The imagery of Millennials as employees is that they care more about vacation policy and how much the company promotes a social agenda than trading value for income. The imagery Gen Z as employees is that they just won't show up to work at all.

Both may feel superior to older generations, they may brag they are not slaves to their work, they have more balance, they can invoke a recession from 2008-2016 and then a pandemic in 2019, but the older generations are the older ones bankrolling their insouciance. A survey of 2,346 U.S. adults found that 68 percent of parents with adult children have bailed them out, often substantially.

Gen X parents are most likely to have hurt themselves financially to help their adult children - and poor families are most like to have taken a hit than rich ones.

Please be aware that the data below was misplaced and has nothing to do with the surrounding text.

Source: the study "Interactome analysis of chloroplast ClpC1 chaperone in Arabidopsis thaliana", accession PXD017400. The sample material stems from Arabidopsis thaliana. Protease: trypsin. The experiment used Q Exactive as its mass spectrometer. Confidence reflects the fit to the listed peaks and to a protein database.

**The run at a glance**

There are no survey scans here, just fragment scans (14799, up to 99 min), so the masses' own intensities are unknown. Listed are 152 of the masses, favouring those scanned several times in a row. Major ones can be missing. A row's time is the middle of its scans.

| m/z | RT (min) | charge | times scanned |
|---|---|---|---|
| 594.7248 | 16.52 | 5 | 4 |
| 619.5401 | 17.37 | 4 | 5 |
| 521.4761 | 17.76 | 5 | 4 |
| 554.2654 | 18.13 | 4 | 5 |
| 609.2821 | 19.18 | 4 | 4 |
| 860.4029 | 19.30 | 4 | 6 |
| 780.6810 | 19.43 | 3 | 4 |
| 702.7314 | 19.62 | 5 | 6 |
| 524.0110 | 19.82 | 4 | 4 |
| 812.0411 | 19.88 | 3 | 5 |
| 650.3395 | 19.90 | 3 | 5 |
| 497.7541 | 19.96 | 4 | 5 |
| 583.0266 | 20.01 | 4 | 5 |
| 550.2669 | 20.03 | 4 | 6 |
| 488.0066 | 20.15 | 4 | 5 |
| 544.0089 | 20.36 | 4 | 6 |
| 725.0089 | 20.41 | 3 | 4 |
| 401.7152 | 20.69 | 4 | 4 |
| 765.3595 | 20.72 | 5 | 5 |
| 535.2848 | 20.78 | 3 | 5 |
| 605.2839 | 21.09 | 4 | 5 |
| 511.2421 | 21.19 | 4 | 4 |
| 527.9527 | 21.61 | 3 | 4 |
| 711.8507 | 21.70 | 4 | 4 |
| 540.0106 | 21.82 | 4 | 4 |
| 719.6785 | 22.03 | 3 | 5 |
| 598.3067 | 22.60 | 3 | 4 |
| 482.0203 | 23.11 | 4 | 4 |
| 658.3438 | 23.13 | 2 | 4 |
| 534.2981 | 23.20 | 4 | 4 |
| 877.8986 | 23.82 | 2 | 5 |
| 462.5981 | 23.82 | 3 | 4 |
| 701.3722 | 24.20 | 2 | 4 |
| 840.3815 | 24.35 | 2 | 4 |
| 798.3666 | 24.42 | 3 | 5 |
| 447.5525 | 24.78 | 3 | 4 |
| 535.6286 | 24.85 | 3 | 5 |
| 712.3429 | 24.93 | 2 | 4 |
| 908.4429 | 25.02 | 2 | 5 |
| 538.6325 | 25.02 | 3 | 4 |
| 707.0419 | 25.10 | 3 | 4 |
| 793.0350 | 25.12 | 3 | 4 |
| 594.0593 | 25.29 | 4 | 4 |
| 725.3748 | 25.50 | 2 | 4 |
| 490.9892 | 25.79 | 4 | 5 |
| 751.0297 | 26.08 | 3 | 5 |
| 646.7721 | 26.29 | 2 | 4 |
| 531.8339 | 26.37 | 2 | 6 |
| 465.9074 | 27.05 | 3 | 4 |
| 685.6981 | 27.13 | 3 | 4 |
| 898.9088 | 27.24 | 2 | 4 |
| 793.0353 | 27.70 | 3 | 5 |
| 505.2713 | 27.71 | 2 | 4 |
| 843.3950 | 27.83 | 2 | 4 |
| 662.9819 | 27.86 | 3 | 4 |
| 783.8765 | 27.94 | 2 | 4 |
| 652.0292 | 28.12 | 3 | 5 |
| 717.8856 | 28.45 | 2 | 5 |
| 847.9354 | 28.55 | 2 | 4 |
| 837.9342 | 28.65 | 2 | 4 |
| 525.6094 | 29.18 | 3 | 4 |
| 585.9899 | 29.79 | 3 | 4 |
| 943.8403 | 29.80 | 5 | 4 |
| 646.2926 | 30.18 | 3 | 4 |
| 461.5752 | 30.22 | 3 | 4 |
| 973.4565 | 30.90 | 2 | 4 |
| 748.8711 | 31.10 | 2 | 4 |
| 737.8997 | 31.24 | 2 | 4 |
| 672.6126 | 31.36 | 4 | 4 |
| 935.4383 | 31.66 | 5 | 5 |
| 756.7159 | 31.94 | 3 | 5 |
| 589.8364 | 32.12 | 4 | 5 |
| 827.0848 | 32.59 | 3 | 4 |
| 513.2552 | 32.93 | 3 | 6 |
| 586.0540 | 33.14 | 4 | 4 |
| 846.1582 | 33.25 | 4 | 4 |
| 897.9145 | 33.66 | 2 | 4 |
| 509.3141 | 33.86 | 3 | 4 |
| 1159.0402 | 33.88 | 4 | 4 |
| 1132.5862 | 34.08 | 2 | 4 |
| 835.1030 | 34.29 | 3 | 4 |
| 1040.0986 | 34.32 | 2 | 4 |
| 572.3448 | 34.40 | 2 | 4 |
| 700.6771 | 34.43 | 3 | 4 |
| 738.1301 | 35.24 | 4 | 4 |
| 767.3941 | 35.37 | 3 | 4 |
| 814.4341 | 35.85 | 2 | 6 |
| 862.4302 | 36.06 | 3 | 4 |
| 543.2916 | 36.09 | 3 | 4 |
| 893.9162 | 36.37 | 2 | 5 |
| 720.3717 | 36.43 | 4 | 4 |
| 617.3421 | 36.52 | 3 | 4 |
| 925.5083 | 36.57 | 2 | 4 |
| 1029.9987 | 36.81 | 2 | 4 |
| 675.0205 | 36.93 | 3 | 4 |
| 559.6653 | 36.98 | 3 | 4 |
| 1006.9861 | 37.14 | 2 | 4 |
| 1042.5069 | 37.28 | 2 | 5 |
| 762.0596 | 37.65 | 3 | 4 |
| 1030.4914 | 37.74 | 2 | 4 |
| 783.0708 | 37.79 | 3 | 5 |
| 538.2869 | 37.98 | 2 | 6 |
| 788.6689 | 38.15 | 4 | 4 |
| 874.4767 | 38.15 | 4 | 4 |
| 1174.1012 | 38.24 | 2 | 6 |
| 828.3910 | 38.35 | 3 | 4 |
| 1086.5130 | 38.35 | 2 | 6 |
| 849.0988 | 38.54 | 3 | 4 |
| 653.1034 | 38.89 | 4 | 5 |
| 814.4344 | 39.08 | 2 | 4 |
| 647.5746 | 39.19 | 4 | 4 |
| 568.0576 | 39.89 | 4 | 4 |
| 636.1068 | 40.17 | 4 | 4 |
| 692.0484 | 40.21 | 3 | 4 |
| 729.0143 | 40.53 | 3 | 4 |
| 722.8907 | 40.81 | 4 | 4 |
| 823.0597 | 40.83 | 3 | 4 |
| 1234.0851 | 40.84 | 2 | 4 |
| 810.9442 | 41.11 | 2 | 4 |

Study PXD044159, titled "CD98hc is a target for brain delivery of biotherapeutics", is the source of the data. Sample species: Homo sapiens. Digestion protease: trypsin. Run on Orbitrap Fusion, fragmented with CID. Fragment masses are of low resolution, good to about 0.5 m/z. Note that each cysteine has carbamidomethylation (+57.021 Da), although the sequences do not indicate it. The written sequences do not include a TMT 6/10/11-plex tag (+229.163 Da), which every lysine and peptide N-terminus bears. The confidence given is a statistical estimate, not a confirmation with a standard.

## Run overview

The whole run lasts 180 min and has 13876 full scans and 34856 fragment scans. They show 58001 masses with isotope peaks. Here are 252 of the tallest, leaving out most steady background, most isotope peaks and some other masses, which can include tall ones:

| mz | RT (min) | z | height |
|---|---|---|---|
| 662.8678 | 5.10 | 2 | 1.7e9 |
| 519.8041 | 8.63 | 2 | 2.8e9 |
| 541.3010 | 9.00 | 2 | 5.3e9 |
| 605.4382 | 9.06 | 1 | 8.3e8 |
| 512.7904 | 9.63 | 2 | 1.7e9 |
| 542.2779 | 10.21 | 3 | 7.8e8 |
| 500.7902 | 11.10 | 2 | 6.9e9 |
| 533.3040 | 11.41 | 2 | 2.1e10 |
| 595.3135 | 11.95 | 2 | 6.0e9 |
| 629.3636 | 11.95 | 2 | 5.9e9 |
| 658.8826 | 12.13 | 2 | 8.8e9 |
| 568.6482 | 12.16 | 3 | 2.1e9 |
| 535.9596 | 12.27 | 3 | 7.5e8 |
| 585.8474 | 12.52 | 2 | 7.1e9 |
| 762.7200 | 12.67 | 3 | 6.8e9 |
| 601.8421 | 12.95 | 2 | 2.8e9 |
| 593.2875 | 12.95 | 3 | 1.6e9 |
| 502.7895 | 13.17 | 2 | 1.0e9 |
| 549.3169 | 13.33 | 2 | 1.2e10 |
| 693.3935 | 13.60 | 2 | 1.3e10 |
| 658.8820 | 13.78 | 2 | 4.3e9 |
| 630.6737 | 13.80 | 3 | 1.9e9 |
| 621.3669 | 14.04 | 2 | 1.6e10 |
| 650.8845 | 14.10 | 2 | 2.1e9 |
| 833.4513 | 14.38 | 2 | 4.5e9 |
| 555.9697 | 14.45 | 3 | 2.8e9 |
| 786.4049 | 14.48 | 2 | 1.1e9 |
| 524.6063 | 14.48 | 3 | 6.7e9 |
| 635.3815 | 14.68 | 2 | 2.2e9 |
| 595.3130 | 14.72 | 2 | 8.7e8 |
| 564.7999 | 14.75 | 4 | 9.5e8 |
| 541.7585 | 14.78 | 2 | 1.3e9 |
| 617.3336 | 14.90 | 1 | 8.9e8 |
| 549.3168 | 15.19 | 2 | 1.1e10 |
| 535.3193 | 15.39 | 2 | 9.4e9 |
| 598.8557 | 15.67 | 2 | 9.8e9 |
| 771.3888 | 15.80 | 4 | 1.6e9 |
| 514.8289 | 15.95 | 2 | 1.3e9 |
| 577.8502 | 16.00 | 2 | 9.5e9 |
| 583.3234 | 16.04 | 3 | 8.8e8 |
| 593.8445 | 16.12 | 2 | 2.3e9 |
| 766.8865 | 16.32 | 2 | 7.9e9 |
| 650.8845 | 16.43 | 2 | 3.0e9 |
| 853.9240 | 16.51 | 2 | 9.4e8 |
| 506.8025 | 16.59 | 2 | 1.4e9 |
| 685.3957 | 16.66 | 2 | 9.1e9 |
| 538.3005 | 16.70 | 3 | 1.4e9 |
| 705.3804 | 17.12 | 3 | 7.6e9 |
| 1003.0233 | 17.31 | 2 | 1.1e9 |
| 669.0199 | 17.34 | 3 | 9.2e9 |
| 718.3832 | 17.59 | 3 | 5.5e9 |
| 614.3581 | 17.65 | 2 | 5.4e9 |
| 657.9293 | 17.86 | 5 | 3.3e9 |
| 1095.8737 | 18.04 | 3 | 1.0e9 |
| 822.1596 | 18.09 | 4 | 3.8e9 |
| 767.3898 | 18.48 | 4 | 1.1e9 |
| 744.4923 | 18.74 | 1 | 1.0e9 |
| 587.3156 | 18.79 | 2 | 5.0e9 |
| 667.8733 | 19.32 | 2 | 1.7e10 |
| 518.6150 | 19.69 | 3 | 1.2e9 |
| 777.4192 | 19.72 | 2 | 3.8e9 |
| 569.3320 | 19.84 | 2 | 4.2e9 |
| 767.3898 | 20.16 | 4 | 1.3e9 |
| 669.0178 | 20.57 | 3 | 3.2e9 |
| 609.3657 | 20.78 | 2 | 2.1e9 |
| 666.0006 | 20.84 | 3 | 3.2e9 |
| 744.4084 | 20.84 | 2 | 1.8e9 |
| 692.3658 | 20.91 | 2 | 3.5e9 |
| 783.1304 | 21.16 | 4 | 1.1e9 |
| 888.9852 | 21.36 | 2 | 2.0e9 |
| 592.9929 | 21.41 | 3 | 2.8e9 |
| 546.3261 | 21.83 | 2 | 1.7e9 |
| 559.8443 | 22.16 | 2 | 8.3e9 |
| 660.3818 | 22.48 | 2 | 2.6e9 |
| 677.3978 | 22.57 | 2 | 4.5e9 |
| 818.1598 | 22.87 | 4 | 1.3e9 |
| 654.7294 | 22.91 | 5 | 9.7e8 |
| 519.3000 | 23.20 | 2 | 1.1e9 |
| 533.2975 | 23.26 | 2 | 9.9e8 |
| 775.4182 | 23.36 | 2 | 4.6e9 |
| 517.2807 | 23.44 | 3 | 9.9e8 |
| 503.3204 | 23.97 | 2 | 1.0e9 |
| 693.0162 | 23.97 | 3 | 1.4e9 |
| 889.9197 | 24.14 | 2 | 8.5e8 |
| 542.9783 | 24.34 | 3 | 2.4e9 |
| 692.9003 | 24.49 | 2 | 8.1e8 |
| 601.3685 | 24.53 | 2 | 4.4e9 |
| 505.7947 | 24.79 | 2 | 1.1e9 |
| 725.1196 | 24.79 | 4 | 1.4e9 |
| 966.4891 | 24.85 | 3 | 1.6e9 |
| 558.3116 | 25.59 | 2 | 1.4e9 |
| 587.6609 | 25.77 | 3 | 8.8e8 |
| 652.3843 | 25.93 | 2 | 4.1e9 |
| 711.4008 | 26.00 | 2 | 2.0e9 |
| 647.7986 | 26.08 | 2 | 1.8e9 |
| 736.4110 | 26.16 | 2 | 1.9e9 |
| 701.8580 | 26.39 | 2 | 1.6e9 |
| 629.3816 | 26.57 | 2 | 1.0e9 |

For obvious reasons Gen Z feels the least guilt about any of it. Voters told them they are not adults. During the 1960s, it was primarily those an average age of 26 who put America on the moon but Gen Z has been told that 26 is the minimum age where they need to get off their mom's health insurance. To them, 18 is no longer a milestone, 40 percent fewer will even be able to drive than two generations ago, they feel like 21 is the age of responsibility. They have a point. Smoking and drinking are bad for you, no one should take up either, but when government says you are a child and cannot buy either until age 21, because they lack any agency to make decisions and need to be told by government what to do, young people are not wrong for eventually believing it.

Still, just like the airplane video says secure your own mask first, you're better off not helping a child who wants to do their own thing - hoping you will pay while they get their rock band together.